It will be appreciated from the above comparison that the humate associated with titanium mineral deposits bears some resemblance in compositional make-up to leonardite. However, it contains substantially larger proportions of some metals, particularly aluminum and titanium, as well as lower C/H and C/O ratios. There is also a lower calcium content. Although applicant does not wish to be bound by any theory of operation, it is believed that these compositional differences over leonardite account for the functional advantages associated with the compositions of the present invention, in comparison to leonardite derivatives as a drilling mud additive. The relatively high content of aluminum and titanium suggest that the chemical make-up of the humate employed in the method of the invention may include organotitanium and organoaluminum compounds which exert some beneficial effect when present in oil muds.
In addition, the relatively low C/H and C/O ratios of humate compared to the leonardite indicate the presence of relatively more highly oxygenated compounds in humate.
The substituted-amine compounds employed to prepare the substituted ammonium additive agents of the invention may be represented by those of the formula:
R1 R2 R3 N (I)
wherein R1, R2 and R3 are independently selected from the group consisting of hydrogen and alkyl, provided that at least one of R1, R2 and R3 is alkyl of 12 to 22 carbon atoms, inclusive. Representative of such substituted-amine compounds are stearylamine, palmitylamine myristylamine, laurylamine, distearylamine, (tri-hydrogenated tallow) amine and the like.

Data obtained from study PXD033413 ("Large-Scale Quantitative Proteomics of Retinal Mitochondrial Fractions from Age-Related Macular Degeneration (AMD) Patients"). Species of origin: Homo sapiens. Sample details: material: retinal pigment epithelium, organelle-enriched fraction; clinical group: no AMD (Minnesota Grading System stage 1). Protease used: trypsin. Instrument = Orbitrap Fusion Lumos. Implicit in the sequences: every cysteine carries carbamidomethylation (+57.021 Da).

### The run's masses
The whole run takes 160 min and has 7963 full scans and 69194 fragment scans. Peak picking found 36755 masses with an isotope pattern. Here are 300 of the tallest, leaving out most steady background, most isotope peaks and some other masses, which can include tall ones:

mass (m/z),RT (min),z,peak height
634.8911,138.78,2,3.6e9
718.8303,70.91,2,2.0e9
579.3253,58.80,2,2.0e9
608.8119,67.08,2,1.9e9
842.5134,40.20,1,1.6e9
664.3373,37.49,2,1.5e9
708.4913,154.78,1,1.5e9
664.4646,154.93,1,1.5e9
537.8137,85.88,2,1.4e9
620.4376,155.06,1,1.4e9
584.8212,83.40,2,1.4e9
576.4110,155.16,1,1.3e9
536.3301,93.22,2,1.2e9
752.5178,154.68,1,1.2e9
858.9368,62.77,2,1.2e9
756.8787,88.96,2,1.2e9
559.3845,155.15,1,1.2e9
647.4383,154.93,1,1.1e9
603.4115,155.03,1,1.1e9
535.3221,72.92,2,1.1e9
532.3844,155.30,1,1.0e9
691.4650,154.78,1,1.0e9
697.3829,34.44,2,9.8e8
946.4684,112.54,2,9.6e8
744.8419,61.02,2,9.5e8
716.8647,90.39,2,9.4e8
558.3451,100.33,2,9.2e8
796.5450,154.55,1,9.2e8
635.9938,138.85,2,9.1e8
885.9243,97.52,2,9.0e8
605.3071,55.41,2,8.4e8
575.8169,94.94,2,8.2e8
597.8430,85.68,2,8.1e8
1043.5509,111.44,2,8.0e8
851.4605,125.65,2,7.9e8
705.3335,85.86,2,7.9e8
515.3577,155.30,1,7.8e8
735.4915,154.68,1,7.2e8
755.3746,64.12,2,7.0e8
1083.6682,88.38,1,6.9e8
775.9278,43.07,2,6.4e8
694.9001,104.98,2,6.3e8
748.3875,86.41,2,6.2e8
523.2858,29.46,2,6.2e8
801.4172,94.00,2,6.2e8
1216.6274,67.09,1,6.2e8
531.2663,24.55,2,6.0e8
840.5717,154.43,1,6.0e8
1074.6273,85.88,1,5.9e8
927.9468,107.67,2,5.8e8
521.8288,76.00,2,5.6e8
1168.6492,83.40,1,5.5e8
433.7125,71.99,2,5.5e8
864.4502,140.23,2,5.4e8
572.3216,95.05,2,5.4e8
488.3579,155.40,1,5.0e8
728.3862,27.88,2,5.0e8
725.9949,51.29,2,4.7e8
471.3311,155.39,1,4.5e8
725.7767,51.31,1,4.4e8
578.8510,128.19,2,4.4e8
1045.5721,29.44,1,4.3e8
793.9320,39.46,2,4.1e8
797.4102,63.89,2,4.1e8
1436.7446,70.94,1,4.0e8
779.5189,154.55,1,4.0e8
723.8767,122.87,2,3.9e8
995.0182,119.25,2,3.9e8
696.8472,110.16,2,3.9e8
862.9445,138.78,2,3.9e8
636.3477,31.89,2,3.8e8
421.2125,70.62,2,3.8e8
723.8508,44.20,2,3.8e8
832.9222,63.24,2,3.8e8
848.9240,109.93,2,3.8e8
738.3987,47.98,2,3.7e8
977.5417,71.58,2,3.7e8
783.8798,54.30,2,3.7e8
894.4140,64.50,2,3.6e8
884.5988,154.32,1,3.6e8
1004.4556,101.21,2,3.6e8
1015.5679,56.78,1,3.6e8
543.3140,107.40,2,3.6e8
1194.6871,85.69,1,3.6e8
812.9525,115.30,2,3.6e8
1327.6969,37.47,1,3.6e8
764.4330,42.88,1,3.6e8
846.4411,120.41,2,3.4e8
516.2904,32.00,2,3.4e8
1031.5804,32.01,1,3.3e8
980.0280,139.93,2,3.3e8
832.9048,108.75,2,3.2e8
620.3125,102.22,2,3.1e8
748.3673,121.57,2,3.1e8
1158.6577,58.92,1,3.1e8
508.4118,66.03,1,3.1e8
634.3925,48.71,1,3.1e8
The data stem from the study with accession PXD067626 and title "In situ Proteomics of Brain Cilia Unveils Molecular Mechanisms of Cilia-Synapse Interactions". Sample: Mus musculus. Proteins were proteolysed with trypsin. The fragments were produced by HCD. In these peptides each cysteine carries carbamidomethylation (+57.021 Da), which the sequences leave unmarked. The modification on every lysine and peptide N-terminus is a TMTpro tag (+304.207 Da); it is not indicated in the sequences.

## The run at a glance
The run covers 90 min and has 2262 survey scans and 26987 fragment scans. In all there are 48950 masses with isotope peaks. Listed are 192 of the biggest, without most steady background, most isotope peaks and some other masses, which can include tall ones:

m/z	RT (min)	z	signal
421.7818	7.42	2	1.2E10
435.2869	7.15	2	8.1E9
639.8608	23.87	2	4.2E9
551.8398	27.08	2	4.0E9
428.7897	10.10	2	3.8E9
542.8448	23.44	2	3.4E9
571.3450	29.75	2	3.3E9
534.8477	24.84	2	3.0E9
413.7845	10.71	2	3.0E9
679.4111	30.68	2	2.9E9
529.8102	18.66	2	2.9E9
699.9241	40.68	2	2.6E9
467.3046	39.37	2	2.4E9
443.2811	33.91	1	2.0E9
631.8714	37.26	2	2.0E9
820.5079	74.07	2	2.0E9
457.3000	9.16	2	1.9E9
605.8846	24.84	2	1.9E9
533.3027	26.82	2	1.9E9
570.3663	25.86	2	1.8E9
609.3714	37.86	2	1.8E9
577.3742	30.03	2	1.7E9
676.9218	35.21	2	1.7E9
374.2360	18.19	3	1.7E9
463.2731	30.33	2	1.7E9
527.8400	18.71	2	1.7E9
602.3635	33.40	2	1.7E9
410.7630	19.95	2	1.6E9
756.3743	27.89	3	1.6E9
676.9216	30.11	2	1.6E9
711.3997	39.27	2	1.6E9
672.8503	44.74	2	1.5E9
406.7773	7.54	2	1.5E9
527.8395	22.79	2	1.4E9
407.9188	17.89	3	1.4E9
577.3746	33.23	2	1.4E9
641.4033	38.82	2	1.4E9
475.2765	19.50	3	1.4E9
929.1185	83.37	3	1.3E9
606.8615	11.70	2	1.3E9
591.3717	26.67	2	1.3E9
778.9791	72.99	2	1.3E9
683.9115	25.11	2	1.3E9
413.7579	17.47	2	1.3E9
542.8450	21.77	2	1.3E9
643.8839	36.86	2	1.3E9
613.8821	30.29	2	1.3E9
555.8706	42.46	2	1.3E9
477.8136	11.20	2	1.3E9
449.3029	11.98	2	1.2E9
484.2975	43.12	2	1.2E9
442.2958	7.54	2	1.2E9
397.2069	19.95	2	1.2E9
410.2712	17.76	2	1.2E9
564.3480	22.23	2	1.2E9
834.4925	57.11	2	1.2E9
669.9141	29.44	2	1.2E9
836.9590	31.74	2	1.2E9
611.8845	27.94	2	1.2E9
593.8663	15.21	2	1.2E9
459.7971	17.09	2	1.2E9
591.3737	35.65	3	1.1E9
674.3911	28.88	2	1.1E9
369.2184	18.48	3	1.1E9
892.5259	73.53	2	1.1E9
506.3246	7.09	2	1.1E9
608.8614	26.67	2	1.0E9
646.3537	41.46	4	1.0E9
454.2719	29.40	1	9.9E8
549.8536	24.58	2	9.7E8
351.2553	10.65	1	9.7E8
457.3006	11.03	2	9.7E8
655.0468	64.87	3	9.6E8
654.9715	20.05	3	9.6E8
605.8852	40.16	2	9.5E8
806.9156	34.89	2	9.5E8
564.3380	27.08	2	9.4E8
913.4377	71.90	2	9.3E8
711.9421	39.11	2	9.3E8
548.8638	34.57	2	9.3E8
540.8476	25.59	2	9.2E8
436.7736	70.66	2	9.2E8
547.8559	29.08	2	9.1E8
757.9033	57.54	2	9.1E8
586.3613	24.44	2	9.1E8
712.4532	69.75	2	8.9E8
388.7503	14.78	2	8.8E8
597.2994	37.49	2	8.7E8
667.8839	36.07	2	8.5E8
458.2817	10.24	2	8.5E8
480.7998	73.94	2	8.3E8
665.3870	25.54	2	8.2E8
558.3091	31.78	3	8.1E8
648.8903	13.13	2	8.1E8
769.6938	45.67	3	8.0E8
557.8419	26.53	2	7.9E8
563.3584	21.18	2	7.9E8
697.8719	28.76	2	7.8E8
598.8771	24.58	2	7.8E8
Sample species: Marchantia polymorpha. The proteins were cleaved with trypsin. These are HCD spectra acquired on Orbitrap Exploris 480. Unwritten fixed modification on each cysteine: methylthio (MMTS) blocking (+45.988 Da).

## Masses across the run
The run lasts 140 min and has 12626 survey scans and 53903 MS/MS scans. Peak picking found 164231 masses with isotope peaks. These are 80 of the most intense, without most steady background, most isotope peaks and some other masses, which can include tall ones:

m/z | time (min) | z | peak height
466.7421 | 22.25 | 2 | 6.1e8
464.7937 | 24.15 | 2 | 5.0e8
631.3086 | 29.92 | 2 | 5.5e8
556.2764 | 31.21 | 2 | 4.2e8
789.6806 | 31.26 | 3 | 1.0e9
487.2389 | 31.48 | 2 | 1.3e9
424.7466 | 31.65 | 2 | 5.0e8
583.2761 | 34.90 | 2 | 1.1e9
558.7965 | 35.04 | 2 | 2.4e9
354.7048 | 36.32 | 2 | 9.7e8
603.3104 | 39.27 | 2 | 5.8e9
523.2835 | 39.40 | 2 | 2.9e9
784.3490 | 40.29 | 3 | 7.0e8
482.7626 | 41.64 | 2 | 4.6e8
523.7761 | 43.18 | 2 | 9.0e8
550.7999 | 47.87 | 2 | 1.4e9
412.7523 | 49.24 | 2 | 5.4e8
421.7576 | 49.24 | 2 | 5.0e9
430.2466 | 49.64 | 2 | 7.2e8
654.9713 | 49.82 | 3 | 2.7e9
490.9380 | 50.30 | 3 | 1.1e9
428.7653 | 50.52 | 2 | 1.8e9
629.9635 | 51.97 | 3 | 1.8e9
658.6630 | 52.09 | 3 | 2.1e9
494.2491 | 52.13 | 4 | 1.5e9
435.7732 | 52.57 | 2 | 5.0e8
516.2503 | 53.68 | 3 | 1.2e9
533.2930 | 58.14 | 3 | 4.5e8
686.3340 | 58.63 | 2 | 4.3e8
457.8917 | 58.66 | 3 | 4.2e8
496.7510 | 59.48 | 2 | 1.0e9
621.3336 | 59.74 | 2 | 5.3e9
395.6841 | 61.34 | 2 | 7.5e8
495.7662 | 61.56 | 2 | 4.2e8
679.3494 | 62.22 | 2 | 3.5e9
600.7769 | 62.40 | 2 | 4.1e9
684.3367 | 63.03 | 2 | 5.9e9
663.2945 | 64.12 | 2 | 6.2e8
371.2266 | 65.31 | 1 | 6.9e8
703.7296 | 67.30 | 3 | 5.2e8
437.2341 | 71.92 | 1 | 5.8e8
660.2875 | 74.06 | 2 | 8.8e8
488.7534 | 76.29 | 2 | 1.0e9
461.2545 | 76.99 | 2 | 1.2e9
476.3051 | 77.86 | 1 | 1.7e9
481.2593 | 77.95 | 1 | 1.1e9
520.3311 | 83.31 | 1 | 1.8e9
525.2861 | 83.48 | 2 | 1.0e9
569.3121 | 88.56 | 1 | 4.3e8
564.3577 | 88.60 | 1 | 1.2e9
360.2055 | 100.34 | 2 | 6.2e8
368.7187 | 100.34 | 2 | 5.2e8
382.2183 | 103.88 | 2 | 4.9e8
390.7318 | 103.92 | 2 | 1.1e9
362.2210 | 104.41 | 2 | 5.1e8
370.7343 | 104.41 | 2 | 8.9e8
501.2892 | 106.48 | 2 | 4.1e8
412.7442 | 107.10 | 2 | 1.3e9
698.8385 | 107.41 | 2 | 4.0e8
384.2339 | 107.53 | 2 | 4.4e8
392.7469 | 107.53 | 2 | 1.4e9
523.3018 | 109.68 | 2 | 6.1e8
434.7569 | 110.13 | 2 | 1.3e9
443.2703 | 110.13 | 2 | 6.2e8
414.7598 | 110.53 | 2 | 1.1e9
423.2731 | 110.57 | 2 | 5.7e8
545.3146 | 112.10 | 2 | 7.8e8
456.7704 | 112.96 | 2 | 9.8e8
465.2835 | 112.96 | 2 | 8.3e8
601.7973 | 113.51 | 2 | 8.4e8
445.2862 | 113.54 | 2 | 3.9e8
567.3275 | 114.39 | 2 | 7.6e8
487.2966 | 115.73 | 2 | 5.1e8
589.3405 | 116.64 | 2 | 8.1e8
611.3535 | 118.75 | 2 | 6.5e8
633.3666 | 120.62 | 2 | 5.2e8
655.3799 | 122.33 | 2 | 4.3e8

Preferred substituted ammonium compounds used to prepare the additive agents of the invention are quaternary ammonium salts of the formula:
R1 R2 R3 R4 N+ X- (II)
wherein R2, R3 and R4 are selected from the group consisting of alkyl and aralkyl; X represents the anion such as chloride, bromide, sulfate and the like, and R1, alkyl of 12 to 22 carbon atoms, inclusive. Representative of quaternary ammonium compounds of the formula (II) are tri(hydrogenated-tallow)methylammonium chloride, di(hydrogenated-tallow)dimethylammonium chloride, distearyldimethylammonium chloride, dimethyldicocoammonium chloride, distearyldimethylammonium chloride, ditallow dimethylammonium chloride, dipalmityldimethylammonium chloride, dimyristyldimethylammonium chloride, dilauryldimethylammonium chloride, stearyltrimethylammonium chloride, palmityltrimethylammonium chloride, cetyltrimethylammonium chloride, myristyltrimethyl ammonium chloride, lauryltrimethylammonium chloride, dimethyl(hydrogenated-tallow) benzylammonium chloride, methyldi(hydrogenated-tallow) benzylammonium chloride and the like.
The product of the reaction of the particular humate and the substituted amine or quaternary ammonium compound employed to prepare the additive agent of the invention is an oil dispersable humate derivative. Most preferred as the additive agent of the invention is the dimethyldi(hydrogenated tallow) ammonium humate, wherein the humate portion is provided by the humate described above.
The substituted-ammonium humates, except for the quaternary ammonium humates, are prepared by reaction of the free amine with a suspension of humate. Optionally, calcium hydroxide can be added to form mixed alkylammonium calcium humates of the general type described by Cowan, U.S. Pat. No. 4,421,655.